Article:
Discovery and biosynthesis of guanipiperazine from a NRPS-like pathway†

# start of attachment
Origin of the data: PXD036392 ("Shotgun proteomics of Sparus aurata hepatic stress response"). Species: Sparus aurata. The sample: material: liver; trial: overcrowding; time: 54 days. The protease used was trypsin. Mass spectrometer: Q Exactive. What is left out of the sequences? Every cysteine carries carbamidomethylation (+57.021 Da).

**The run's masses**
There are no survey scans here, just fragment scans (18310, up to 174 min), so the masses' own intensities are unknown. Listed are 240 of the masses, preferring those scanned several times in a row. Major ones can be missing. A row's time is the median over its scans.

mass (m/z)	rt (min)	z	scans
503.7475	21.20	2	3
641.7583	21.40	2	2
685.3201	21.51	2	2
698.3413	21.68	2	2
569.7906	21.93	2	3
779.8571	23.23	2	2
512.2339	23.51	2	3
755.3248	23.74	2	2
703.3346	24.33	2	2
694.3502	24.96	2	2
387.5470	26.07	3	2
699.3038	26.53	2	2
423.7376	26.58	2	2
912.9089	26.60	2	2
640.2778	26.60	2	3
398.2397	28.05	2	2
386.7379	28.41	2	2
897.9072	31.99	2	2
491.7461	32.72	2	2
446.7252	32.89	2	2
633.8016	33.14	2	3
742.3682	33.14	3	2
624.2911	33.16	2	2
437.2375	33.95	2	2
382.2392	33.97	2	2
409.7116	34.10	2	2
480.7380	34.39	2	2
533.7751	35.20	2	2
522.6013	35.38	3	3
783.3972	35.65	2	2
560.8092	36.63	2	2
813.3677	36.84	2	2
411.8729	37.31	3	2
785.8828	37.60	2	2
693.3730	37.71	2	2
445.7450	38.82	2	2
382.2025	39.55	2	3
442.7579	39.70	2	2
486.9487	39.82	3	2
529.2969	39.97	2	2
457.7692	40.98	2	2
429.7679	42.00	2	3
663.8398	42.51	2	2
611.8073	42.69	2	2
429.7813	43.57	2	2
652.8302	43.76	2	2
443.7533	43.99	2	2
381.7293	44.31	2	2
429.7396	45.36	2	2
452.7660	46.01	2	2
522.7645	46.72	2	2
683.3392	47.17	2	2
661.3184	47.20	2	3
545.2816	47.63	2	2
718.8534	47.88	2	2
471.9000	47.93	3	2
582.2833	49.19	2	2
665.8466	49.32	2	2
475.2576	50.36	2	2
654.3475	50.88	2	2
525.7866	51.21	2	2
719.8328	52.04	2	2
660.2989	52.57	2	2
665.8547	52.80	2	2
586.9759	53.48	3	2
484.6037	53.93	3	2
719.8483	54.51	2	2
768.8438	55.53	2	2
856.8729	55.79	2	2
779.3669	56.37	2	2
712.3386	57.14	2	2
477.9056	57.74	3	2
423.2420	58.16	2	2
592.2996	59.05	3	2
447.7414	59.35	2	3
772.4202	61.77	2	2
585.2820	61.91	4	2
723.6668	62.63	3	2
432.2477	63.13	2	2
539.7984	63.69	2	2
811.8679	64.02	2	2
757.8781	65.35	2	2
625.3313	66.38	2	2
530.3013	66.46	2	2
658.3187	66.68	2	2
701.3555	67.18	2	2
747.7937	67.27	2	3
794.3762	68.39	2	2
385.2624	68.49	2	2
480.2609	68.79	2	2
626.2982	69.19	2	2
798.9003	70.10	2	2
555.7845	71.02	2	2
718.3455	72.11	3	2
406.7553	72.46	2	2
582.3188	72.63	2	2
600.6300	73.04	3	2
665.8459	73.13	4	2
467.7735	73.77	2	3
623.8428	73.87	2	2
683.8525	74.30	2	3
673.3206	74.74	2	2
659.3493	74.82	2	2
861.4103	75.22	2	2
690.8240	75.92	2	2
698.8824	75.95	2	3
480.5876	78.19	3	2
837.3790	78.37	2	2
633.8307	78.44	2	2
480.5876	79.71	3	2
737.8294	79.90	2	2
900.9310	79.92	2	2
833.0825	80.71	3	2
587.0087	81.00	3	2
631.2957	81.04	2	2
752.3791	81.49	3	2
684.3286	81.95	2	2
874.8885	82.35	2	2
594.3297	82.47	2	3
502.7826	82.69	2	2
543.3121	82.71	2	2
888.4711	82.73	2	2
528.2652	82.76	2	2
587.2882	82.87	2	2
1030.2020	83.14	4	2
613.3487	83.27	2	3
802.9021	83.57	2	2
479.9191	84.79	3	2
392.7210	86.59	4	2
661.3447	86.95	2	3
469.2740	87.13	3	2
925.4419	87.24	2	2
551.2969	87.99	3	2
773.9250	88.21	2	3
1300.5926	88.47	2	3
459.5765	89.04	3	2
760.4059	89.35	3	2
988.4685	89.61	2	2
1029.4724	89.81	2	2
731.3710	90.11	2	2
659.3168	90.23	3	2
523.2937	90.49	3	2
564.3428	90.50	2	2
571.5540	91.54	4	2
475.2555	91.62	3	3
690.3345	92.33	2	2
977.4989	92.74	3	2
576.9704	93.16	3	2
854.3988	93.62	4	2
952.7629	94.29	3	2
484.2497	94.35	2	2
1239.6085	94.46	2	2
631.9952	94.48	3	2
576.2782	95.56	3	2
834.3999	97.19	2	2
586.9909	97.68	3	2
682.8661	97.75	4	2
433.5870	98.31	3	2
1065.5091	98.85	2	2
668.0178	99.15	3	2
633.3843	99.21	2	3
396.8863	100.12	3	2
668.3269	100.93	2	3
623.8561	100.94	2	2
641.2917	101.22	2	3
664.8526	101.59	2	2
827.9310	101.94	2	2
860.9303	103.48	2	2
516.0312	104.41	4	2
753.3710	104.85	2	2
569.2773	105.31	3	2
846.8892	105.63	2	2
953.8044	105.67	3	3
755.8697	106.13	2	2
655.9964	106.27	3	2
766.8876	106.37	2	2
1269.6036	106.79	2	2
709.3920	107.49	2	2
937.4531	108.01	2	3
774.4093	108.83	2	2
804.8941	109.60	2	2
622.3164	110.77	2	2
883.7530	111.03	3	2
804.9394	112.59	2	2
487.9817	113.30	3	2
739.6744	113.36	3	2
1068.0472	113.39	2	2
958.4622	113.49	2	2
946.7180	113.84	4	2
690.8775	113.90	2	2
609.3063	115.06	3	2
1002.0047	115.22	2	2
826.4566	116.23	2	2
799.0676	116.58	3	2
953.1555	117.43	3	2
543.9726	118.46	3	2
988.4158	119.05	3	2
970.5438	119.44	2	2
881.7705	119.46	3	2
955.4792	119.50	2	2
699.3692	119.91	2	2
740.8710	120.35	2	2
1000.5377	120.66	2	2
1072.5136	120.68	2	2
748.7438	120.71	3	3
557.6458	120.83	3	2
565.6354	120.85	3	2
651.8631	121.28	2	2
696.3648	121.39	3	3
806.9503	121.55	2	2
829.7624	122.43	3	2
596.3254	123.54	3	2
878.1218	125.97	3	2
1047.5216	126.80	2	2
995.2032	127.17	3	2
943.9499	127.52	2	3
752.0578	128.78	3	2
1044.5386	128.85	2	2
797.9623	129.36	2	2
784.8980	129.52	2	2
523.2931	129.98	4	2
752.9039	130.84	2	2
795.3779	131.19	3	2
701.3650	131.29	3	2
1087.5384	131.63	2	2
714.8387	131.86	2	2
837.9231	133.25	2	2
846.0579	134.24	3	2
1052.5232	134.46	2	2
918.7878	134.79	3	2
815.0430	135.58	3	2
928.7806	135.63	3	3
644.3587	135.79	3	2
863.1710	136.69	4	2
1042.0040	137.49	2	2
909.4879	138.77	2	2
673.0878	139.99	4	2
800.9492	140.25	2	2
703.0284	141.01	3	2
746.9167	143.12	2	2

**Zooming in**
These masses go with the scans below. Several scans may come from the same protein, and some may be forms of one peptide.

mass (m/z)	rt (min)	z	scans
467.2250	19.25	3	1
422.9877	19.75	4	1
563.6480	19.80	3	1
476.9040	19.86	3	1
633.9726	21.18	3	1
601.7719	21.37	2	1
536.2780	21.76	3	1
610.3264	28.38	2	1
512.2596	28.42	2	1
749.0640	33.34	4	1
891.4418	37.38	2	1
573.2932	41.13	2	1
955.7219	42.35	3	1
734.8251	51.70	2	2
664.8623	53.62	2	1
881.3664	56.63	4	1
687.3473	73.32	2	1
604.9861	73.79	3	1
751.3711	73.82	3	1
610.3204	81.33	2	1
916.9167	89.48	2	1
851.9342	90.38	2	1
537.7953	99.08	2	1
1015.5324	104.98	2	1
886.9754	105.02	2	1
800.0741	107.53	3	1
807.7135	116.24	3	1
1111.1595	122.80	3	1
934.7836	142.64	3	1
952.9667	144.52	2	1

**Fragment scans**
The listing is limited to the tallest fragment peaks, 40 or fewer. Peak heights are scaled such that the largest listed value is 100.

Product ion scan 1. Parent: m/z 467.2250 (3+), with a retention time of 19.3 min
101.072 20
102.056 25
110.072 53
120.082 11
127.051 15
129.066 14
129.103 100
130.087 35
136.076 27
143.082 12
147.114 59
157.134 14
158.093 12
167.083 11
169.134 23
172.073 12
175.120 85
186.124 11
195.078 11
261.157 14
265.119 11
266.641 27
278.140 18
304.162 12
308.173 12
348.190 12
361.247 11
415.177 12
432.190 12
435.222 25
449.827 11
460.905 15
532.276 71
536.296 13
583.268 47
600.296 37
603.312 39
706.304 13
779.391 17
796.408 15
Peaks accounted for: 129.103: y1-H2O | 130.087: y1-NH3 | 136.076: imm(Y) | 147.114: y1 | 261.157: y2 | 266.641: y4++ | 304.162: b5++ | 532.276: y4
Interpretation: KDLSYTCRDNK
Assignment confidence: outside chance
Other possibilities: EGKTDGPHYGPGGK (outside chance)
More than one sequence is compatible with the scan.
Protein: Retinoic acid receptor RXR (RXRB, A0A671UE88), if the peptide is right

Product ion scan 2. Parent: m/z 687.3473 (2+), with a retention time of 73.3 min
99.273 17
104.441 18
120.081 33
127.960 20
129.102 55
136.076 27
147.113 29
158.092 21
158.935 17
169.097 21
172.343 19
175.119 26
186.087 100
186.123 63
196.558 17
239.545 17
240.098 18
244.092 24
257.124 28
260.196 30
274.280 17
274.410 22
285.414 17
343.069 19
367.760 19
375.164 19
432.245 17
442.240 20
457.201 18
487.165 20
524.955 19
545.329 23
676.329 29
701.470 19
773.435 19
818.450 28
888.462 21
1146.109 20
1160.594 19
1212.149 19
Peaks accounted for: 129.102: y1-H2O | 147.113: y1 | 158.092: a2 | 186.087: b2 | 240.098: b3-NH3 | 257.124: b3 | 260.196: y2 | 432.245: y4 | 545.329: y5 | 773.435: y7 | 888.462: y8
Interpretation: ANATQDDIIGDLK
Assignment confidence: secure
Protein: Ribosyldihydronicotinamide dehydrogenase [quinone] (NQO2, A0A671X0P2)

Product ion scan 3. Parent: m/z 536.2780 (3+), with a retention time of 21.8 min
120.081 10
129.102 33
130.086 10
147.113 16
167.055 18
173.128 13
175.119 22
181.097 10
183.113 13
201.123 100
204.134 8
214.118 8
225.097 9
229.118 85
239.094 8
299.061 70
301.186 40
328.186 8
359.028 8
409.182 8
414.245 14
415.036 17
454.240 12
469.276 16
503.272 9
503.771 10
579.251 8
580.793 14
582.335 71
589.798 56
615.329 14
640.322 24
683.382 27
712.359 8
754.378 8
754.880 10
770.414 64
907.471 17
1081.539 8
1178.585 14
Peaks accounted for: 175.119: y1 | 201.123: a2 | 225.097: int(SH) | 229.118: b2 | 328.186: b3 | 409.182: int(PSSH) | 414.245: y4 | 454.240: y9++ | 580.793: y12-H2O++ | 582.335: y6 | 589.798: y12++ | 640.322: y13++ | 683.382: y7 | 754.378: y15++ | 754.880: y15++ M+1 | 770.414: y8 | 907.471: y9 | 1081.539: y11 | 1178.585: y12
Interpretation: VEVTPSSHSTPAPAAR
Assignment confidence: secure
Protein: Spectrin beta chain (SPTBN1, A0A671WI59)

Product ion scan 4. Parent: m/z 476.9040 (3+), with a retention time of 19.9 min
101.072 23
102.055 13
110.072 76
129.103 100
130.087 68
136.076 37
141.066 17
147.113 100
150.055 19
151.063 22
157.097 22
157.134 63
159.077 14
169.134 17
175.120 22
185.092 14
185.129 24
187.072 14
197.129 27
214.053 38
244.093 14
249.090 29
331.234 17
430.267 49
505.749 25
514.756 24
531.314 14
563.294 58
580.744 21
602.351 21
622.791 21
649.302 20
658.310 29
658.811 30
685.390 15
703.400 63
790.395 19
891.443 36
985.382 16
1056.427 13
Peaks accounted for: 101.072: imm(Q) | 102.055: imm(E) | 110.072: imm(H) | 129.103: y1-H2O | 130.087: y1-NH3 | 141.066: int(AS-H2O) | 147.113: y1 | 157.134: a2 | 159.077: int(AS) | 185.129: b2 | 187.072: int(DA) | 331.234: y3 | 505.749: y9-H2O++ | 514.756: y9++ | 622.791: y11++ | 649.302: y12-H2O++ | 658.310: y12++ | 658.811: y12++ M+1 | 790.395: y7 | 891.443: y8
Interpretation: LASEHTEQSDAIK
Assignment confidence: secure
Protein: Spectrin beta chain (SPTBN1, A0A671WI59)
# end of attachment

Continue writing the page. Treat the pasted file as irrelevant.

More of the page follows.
Nonribosomal peptide synthetases (NRPSs) are modular enzymes that use a thiotemplate mechanism to assemble the peptide backbones of structurally diverse and biologically active natural products in bacteria and fungi. Unlike these canonical multi-modular NRPSs, single-module NRPS-like enzymes, which lack the key condensation (C) domain, are rare in bacteria, and have been largely unexplored to date. Here, we report the discovery of a gene cluster (gup) encoding a NRPS-like megasynthetase through genome mining. Heterologous expression of the gup cluster led to the production of two unprecedented alkaloids, guanipiperazines A and B. The NRPS-like enzyme activates two L-tyrosine molecules, reduces them to the corresponding amino aldehydes, and forms an unstable imine product. The subsequent enzymatic reduction affords piperazine, which can be morphed by a P450 monooxygenase into a highly strained compound through C–O bond formation. Further intermolecular oxidative coupling forming the C–C or C–O bond is catalyzed by another P450 enzyme. This work reveals the huge potential of NRPS-like biosynthetic gene clusters in the discovery of novel natural products.